The Treasury Department is issuing a warning of dire economic consequences that could rival the Great Recession if Congress is unable to agree on raising the debt ceiling and the nation defaults on its obligations.
Treasury's report, "The Potential Macroeconomic Effect of Debt Ceiling Brinkmanship," comes as Congress is still wrangling over a short-term spending bill to reverse a partial government shutdown that went into effect Tuesday. Later this month, House Republicans and Senate Democrats will need to agree to raise the $16.7 trillion debt ceiling or face a possible default.
"[A] default would be unprecedented and has the potential to be catastrophic: credit markets could freeze, the value of the dollar could plummet, and U.S. interest rates could skyrocket, potentially resulting in a financial crisis and recession that could echo the events of 2008 or worse," Treasury said in a statement.
The department said "political brinksmanship that hints at even the prospect of a default can be disruptive," (emphasis in report) citing the 2011 debt ceiling impasse, when consumer and business confidence fell sharply, job growth slowed and financial markets were stressed.
Treasury Secretary Jacob Lew warned that "Postponing a debt ceiling increase to the very last minute is exactly what our economy does not need — a self-inflicted wound harming families and businesses."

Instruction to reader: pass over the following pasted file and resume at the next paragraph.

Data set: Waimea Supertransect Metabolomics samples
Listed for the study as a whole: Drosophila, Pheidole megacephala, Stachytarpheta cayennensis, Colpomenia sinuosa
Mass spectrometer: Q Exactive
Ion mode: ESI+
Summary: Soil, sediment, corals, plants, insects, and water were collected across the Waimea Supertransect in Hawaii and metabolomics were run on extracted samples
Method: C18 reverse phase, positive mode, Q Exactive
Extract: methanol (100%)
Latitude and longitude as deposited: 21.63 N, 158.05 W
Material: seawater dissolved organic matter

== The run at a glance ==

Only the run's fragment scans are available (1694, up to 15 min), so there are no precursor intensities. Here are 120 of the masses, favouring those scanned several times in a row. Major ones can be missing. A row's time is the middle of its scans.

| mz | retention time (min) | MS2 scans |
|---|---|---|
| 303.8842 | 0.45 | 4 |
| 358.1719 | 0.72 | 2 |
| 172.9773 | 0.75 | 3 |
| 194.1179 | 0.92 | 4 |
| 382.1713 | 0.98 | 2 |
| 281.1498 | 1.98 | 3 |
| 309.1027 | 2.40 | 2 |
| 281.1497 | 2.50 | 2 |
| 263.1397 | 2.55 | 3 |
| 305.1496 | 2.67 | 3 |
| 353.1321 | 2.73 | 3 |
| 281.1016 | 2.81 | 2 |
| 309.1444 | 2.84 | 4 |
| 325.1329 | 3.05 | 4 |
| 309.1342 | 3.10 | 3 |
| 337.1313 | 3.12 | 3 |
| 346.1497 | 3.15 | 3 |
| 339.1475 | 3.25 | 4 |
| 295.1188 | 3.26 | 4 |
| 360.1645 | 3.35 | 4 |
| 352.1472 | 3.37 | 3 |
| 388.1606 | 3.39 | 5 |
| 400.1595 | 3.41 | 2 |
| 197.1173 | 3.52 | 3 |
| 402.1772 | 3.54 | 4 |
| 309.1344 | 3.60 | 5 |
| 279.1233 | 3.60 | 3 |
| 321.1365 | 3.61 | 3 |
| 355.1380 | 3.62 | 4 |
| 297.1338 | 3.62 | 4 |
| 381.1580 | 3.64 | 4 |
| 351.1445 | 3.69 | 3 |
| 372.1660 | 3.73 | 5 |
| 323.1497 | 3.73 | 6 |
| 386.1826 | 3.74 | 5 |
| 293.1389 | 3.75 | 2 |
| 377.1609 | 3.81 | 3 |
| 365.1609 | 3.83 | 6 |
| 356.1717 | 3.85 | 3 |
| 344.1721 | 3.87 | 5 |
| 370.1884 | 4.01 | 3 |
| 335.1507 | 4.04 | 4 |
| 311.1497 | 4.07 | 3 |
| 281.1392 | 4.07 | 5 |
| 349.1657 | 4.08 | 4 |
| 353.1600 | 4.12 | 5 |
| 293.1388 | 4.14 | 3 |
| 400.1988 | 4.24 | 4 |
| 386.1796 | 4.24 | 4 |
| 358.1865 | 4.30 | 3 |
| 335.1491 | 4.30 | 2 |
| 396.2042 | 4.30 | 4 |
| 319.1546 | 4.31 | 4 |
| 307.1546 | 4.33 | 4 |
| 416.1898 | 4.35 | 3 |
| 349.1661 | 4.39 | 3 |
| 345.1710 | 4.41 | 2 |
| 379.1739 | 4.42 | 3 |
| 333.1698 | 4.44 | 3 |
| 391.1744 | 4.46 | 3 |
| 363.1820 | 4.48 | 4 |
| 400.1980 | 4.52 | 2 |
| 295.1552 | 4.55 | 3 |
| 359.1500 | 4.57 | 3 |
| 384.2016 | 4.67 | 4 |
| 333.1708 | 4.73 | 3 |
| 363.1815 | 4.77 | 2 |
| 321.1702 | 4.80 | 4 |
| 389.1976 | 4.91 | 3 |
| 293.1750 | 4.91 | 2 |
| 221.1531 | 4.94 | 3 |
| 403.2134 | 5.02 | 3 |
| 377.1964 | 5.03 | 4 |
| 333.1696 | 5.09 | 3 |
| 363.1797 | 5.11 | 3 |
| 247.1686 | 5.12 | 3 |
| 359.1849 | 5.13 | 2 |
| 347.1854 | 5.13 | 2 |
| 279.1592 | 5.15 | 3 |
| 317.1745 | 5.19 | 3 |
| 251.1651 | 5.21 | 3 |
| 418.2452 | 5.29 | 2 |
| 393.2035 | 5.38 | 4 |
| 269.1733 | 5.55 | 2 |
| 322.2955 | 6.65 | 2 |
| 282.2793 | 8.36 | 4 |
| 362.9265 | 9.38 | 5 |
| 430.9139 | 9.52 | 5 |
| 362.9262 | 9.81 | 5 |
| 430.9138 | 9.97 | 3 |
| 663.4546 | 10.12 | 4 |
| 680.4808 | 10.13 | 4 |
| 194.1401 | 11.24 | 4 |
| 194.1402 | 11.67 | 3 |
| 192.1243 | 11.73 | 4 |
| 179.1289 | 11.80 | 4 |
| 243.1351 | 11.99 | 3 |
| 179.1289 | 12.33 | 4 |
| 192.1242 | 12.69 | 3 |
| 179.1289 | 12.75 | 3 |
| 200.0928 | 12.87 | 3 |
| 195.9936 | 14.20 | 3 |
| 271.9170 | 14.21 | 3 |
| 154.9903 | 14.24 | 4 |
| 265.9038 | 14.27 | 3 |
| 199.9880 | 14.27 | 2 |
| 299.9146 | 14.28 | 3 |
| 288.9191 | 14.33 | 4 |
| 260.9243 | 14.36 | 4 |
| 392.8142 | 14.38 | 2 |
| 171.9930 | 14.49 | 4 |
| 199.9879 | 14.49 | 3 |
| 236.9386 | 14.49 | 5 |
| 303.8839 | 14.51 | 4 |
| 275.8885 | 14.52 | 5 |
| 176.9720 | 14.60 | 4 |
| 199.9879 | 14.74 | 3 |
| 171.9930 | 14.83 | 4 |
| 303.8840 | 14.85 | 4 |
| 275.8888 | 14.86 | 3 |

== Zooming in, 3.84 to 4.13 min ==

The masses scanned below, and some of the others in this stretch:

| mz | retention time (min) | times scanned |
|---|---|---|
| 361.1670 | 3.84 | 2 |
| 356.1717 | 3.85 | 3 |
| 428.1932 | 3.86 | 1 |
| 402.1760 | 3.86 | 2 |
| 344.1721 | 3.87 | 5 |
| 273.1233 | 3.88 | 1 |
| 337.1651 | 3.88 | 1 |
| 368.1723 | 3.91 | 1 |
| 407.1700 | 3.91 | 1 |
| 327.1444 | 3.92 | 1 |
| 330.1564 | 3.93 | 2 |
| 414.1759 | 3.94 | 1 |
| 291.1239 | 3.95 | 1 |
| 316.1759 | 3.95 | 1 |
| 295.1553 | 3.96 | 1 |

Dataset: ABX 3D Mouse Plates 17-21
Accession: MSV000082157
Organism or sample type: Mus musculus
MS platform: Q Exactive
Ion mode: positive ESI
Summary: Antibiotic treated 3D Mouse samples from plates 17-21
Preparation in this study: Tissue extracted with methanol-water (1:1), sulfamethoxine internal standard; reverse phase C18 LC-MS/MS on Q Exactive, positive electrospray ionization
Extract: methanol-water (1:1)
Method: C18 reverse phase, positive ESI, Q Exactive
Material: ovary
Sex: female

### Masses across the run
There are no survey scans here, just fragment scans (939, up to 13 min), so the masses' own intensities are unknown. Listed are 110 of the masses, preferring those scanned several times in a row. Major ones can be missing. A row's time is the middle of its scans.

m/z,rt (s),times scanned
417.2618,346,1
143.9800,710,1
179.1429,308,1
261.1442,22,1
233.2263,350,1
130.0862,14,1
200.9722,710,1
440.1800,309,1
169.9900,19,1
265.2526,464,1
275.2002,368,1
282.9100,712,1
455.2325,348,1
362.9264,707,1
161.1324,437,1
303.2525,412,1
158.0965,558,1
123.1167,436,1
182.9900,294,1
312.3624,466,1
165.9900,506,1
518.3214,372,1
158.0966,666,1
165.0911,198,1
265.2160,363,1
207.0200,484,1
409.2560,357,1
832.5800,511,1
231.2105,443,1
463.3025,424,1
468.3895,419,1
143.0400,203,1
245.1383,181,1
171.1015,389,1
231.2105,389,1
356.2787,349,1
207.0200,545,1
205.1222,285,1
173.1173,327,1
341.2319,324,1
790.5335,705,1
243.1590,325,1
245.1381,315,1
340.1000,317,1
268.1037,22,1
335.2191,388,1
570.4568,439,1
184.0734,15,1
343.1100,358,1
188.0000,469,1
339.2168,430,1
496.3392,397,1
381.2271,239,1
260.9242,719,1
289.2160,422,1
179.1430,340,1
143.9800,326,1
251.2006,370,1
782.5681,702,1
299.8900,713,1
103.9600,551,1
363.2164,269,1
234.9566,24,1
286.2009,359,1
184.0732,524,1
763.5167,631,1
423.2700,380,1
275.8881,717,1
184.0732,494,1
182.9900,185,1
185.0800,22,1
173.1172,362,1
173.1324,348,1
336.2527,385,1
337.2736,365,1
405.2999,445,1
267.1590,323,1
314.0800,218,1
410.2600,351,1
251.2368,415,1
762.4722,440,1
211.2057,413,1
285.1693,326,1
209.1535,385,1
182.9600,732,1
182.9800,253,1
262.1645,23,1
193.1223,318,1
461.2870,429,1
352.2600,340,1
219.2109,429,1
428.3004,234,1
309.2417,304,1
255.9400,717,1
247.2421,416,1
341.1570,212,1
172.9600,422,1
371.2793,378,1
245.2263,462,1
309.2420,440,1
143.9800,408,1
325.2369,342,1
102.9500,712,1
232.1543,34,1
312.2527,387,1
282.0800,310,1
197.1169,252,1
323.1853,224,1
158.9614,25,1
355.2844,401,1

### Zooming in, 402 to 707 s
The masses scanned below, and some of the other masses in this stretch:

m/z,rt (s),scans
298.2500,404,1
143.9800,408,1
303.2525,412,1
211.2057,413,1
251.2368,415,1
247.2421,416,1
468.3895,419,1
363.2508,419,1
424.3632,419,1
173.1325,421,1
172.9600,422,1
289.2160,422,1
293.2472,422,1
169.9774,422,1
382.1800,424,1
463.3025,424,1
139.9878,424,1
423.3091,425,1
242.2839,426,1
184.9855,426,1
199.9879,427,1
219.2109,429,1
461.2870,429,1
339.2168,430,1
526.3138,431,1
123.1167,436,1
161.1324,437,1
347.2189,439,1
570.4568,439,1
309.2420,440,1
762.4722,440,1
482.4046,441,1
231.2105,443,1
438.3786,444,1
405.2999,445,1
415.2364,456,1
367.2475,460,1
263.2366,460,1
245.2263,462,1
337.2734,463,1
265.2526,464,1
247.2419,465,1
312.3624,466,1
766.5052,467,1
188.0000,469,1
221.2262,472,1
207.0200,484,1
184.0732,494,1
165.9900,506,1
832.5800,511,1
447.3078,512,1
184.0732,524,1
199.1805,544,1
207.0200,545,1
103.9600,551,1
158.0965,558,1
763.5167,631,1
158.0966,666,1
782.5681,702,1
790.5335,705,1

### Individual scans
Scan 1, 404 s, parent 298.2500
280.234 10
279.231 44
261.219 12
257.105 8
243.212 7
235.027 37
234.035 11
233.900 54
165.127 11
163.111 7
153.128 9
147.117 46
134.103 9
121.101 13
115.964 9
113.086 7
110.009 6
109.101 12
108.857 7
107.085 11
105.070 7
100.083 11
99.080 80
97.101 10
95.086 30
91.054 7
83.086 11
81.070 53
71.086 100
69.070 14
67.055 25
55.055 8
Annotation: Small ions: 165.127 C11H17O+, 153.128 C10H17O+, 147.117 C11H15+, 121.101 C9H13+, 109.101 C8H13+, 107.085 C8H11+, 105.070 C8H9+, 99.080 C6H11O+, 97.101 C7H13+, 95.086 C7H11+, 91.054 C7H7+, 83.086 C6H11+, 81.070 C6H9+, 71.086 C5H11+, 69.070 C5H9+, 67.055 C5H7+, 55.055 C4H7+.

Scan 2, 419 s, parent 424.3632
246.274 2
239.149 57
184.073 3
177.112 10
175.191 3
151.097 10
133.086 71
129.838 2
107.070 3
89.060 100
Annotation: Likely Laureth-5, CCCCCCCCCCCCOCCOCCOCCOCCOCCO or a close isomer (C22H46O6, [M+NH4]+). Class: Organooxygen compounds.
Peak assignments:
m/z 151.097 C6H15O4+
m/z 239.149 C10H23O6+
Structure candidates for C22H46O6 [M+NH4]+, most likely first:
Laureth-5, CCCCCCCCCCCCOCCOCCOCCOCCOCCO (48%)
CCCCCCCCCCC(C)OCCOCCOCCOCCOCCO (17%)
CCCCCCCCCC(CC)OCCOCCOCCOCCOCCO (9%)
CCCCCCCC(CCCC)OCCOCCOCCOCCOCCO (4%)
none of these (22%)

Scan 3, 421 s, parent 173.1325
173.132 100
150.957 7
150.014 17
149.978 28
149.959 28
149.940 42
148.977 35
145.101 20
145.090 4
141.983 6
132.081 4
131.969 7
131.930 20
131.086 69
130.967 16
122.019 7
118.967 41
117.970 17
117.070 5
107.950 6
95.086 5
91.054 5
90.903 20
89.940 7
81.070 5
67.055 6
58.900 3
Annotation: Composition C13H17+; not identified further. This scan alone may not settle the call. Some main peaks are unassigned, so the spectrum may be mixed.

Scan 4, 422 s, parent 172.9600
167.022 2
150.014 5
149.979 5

Update At 2:10 p.m. ET. Speaker Reportedly 'Determined' To Prevent Default
House Speaker John Boehner is reportedly telling colleagues that he's determined to prevent a federal default, according to The New York Times:
"One lawmaker, who spoke on the condition of anonymity, said Mr. Boehner had indicated he would be willing to violate the so-called Hastert Rule if necessary to pass a debt-limit increase. The informal rule refers to a policy of not bringing to the floor any measure that does not have a majority of Republican votes.
"A spokesman for Mr. Boehner pushed back on the idea that the speaker would try to pass a debt-limit increase mainly with Democratic votes, but acknowledged that the speaker understood the need to head off a default.
" 'The speaker always, always prefers to pass legislation with a strong Republican majority,' said Michael Steel, a spokesman for Mr. Boehner."
Reuters, trying to confirm the Times report, got a similar response from a Boehner aide, who was not named by the news agency.
"House Speaker John Boehner has always said that the United States will not default on its debt," the aide said. "He also always says that there aren't votes in the House to pass a 'clean' debt limit bill. That's why we need a bill with cuts and reforms."
Update At 12:00 noon ET. IMF Chief Weighs In
The head of the International Monetary Fund, Christine Lagarde, echoed comments she made last week on NPR's Morning Edition, as well as those made by Treasury Secretary Lew and the president. Lagarde said that the failure to raise the U.S. debt ceiling was a far worse threat to the global economy than the current shutdown.
The BBC quotes Lagarde as saying it is "mission critical" that the debt ceiling be raised.
Update At 11:20 a.m. ET. Obama Echoes Treasury's Warning
Speaking at a small business just outside of Washington, President Obama echoed the Treasury Department's dark assessment on Thursday, blaming Republicans' "obsession" with dismantling the health care overhaul for the government shutdown and the looming fight over the debt ceiling.
The president said "the whole world will have problems" if the U.S. defaults on its obligations.